- Oct 15, 2005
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Some of the other communities have learned not to post evidence of themselves dealing with criminals online because the government would go to extraordinary measures(including lying, and fabricating evidence) to prosecute the "racist"All the videos I saw on social media and it seems the Indian community has more balls than the rest of SA. They fcked up the looters good and proper. And not a single video I saw, SAPS did a thing. It was private security companies.
And the government has the fcking audacity and gall to want to take away our right to firearms as a means of self defense.
Do all insurance companies pay out for riots? I thought riots was an additional cost.
I know it is on vehicles, or it use to be, cant remember now
Outsurance Business cover, literally at the beginning of the document under exceptions.Your insurance will pay over a portion to SASRIA for cover, terms and conditions apply but it covers riots.
1. War, riot and terrorism
This policy does not cover any legal liability, loss of or damage to property directly or indirectly caused by:
i. civil commotion, labour disturbances or public disorder or attempt thereat;
ii. war, or war-like acts or attempt thereat;
iii. military uprisings, usurped power, rebellion or revolution or attempt thereat; or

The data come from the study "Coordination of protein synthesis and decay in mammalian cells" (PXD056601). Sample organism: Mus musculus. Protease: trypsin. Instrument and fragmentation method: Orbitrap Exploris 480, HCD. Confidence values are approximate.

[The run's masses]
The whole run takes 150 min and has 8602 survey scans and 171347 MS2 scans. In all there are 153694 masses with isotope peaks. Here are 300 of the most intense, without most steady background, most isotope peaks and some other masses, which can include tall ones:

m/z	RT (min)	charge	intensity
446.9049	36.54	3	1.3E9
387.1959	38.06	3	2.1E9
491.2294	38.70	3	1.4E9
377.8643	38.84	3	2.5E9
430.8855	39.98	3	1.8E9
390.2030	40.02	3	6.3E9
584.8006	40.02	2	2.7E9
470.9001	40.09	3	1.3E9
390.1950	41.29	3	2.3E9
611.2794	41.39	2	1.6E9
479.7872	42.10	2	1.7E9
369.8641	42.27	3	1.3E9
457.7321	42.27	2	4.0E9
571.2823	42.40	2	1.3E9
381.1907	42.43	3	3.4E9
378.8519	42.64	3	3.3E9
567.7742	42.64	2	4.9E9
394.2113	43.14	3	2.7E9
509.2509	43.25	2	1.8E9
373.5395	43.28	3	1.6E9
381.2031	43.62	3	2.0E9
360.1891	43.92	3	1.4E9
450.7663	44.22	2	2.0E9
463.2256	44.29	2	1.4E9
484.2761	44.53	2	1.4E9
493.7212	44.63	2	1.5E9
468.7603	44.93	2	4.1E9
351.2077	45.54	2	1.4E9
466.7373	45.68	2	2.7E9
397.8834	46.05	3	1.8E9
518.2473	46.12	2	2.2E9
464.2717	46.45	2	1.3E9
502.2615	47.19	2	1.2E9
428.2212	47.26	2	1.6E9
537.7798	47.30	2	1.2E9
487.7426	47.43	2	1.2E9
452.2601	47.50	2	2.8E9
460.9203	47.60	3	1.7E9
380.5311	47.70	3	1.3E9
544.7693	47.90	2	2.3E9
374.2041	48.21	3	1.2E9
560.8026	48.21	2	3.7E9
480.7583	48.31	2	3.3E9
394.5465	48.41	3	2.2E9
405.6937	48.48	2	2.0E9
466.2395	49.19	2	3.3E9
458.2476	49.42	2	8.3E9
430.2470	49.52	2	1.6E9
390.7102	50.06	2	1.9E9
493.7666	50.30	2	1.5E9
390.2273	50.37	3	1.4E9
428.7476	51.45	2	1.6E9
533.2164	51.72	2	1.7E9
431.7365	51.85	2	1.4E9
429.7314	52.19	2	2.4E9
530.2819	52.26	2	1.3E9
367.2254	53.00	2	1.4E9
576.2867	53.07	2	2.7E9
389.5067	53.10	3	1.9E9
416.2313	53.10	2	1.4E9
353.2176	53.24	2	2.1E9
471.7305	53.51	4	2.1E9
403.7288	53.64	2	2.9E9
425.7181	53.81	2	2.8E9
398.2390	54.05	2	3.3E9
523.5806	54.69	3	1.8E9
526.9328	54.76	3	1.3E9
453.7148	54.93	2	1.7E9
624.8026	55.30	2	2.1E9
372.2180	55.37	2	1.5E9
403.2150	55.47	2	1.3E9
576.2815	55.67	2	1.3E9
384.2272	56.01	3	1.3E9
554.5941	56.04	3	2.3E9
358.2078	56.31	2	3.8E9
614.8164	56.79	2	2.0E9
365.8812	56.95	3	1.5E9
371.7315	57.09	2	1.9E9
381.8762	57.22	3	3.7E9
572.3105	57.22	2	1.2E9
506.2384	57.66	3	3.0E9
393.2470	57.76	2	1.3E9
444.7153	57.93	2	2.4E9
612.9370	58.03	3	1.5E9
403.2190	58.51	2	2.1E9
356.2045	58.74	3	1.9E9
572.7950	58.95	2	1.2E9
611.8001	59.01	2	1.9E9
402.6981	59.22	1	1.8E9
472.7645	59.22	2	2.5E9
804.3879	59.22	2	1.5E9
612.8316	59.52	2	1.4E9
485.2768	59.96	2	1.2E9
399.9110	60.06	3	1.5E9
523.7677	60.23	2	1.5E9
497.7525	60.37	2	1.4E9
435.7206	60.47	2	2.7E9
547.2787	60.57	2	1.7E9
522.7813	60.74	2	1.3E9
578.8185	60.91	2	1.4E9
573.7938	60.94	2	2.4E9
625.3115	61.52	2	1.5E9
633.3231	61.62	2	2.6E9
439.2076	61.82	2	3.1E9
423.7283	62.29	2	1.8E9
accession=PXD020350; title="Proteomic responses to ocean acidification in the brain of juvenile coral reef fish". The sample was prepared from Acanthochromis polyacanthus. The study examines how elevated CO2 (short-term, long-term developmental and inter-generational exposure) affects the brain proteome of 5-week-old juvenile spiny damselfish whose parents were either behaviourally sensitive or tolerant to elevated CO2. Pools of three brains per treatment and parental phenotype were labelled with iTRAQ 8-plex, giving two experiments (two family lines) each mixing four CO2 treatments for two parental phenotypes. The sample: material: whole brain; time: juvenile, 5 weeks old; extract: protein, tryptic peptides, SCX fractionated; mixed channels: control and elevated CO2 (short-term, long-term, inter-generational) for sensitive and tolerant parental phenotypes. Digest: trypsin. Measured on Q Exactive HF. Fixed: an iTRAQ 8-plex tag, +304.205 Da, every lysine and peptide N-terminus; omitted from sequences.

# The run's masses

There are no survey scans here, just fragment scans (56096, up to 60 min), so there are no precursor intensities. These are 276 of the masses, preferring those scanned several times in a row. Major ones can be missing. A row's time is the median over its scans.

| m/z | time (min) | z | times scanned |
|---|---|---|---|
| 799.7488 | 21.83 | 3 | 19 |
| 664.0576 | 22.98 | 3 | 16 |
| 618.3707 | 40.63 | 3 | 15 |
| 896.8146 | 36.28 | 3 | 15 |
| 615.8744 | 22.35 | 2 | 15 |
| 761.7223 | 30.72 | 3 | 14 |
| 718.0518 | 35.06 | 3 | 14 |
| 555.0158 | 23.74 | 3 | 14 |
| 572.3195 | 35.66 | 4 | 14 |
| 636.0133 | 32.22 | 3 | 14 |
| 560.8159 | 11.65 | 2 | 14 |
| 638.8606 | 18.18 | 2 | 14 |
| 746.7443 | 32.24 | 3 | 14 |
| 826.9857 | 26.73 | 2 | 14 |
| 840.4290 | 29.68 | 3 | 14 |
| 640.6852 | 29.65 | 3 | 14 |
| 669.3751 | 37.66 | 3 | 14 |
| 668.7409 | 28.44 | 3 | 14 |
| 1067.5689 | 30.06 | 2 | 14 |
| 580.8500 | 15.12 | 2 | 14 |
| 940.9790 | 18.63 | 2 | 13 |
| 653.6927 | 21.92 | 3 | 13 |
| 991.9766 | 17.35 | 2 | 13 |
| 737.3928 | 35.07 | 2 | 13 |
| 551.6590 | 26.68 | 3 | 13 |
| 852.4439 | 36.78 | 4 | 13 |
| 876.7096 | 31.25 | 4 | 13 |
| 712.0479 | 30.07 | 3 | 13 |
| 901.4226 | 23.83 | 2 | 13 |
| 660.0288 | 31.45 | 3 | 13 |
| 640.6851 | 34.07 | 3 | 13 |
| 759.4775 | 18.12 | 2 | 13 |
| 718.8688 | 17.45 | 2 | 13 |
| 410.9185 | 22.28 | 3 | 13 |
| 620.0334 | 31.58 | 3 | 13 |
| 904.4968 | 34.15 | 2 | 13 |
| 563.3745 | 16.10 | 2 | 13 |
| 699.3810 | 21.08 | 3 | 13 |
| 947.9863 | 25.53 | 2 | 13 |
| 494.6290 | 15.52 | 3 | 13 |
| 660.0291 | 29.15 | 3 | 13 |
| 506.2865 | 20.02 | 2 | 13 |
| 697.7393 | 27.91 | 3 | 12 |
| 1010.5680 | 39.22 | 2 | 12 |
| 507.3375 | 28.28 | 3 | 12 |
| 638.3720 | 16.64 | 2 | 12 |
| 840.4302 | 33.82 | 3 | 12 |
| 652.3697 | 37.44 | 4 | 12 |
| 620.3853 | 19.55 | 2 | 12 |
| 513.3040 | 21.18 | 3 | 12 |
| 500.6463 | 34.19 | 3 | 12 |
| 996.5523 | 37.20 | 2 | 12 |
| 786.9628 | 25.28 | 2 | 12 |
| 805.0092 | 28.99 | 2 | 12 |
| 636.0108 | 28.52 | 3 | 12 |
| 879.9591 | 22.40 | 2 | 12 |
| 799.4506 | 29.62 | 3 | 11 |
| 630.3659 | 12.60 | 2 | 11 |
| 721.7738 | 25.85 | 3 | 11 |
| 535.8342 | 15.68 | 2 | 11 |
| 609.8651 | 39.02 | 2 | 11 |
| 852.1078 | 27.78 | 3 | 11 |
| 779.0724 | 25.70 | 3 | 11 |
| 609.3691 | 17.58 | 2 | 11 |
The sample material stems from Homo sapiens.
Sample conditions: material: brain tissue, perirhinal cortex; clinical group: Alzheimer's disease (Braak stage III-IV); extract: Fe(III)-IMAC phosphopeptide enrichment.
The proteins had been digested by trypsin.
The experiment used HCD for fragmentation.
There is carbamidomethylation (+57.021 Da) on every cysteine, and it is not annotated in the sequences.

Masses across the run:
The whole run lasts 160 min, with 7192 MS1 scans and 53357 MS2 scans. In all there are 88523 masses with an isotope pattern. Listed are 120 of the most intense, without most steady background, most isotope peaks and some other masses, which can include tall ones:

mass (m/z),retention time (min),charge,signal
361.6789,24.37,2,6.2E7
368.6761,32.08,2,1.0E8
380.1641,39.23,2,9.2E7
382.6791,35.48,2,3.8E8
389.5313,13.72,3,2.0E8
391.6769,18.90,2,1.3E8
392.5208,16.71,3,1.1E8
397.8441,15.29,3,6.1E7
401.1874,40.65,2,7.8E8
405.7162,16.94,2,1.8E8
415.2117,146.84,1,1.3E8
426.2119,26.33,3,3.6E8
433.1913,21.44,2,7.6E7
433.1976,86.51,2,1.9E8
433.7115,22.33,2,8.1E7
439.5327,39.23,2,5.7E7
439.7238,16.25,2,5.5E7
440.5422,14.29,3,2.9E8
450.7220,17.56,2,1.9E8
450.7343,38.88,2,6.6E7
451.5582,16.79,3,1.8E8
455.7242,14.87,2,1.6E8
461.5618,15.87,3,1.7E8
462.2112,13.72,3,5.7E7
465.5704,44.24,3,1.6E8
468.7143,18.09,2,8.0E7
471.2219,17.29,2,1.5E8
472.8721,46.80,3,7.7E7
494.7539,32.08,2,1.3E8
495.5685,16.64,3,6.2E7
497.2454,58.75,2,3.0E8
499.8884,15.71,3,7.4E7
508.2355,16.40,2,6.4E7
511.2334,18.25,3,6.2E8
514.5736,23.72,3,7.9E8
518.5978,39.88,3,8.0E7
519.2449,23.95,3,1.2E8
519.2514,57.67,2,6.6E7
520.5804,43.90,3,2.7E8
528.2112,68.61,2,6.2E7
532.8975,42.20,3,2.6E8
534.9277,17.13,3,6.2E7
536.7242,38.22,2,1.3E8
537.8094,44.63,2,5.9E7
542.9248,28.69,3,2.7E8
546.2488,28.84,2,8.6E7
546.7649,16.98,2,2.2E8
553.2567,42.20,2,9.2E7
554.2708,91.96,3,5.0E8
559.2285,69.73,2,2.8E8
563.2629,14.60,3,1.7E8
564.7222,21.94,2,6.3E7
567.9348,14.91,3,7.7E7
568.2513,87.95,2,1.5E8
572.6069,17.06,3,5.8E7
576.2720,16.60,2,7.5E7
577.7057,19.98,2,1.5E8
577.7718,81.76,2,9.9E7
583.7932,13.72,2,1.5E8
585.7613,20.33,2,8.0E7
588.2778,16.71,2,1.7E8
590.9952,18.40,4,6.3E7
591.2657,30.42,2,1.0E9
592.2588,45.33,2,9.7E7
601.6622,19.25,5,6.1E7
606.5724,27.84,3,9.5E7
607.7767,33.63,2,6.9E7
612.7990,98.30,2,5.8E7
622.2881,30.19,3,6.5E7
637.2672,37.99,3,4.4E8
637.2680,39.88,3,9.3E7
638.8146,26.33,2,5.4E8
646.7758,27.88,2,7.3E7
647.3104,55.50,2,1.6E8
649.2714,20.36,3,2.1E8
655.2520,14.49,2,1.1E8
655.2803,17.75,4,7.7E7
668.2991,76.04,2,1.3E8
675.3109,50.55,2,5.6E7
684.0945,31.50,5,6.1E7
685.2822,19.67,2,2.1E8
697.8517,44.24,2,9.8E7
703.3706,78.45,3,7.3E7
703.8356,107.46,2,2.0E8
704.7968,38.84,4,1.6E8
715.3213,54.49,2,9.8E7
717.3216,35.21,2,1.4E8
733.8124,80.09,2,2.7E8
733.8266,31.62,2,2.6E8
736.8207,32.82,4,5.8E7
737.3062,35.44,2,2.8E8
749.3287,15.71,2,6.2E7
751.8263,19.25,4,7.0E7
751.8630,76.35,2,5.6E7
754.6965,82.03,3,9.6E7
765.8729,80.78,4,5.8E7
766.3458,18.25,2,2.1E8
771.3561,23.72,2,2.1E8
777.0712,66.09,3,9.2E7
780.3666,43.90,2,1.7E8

iv. any act or attempt of terrorism by any person or group, whether acting alone or under instruction.
I was expecting at least one "Free Zuma" placard or something. Instead they seem to be discussing whether "Defy is greenest?"
No idea on business cover but I checked my personal insurance policy yesterday and it said it covers riots through sasria. Don’t have the exact wording and it’s untested obviously.Outsurance Business cover, literally at the beginning of the document under exceptions.
So...do they actually cover riots?
I would imagine most homeowners policies include SASRIA.
For the 12 months to 31 March 2020, Sasria had cash on hand amounting to R4.25-billion, which has since reduced to R2-billion as the company has to fund its operations. Sasria also had investments worth R8.5-billion (valuation as of 31 March 2020) in listed shares, money market instruments and bonds.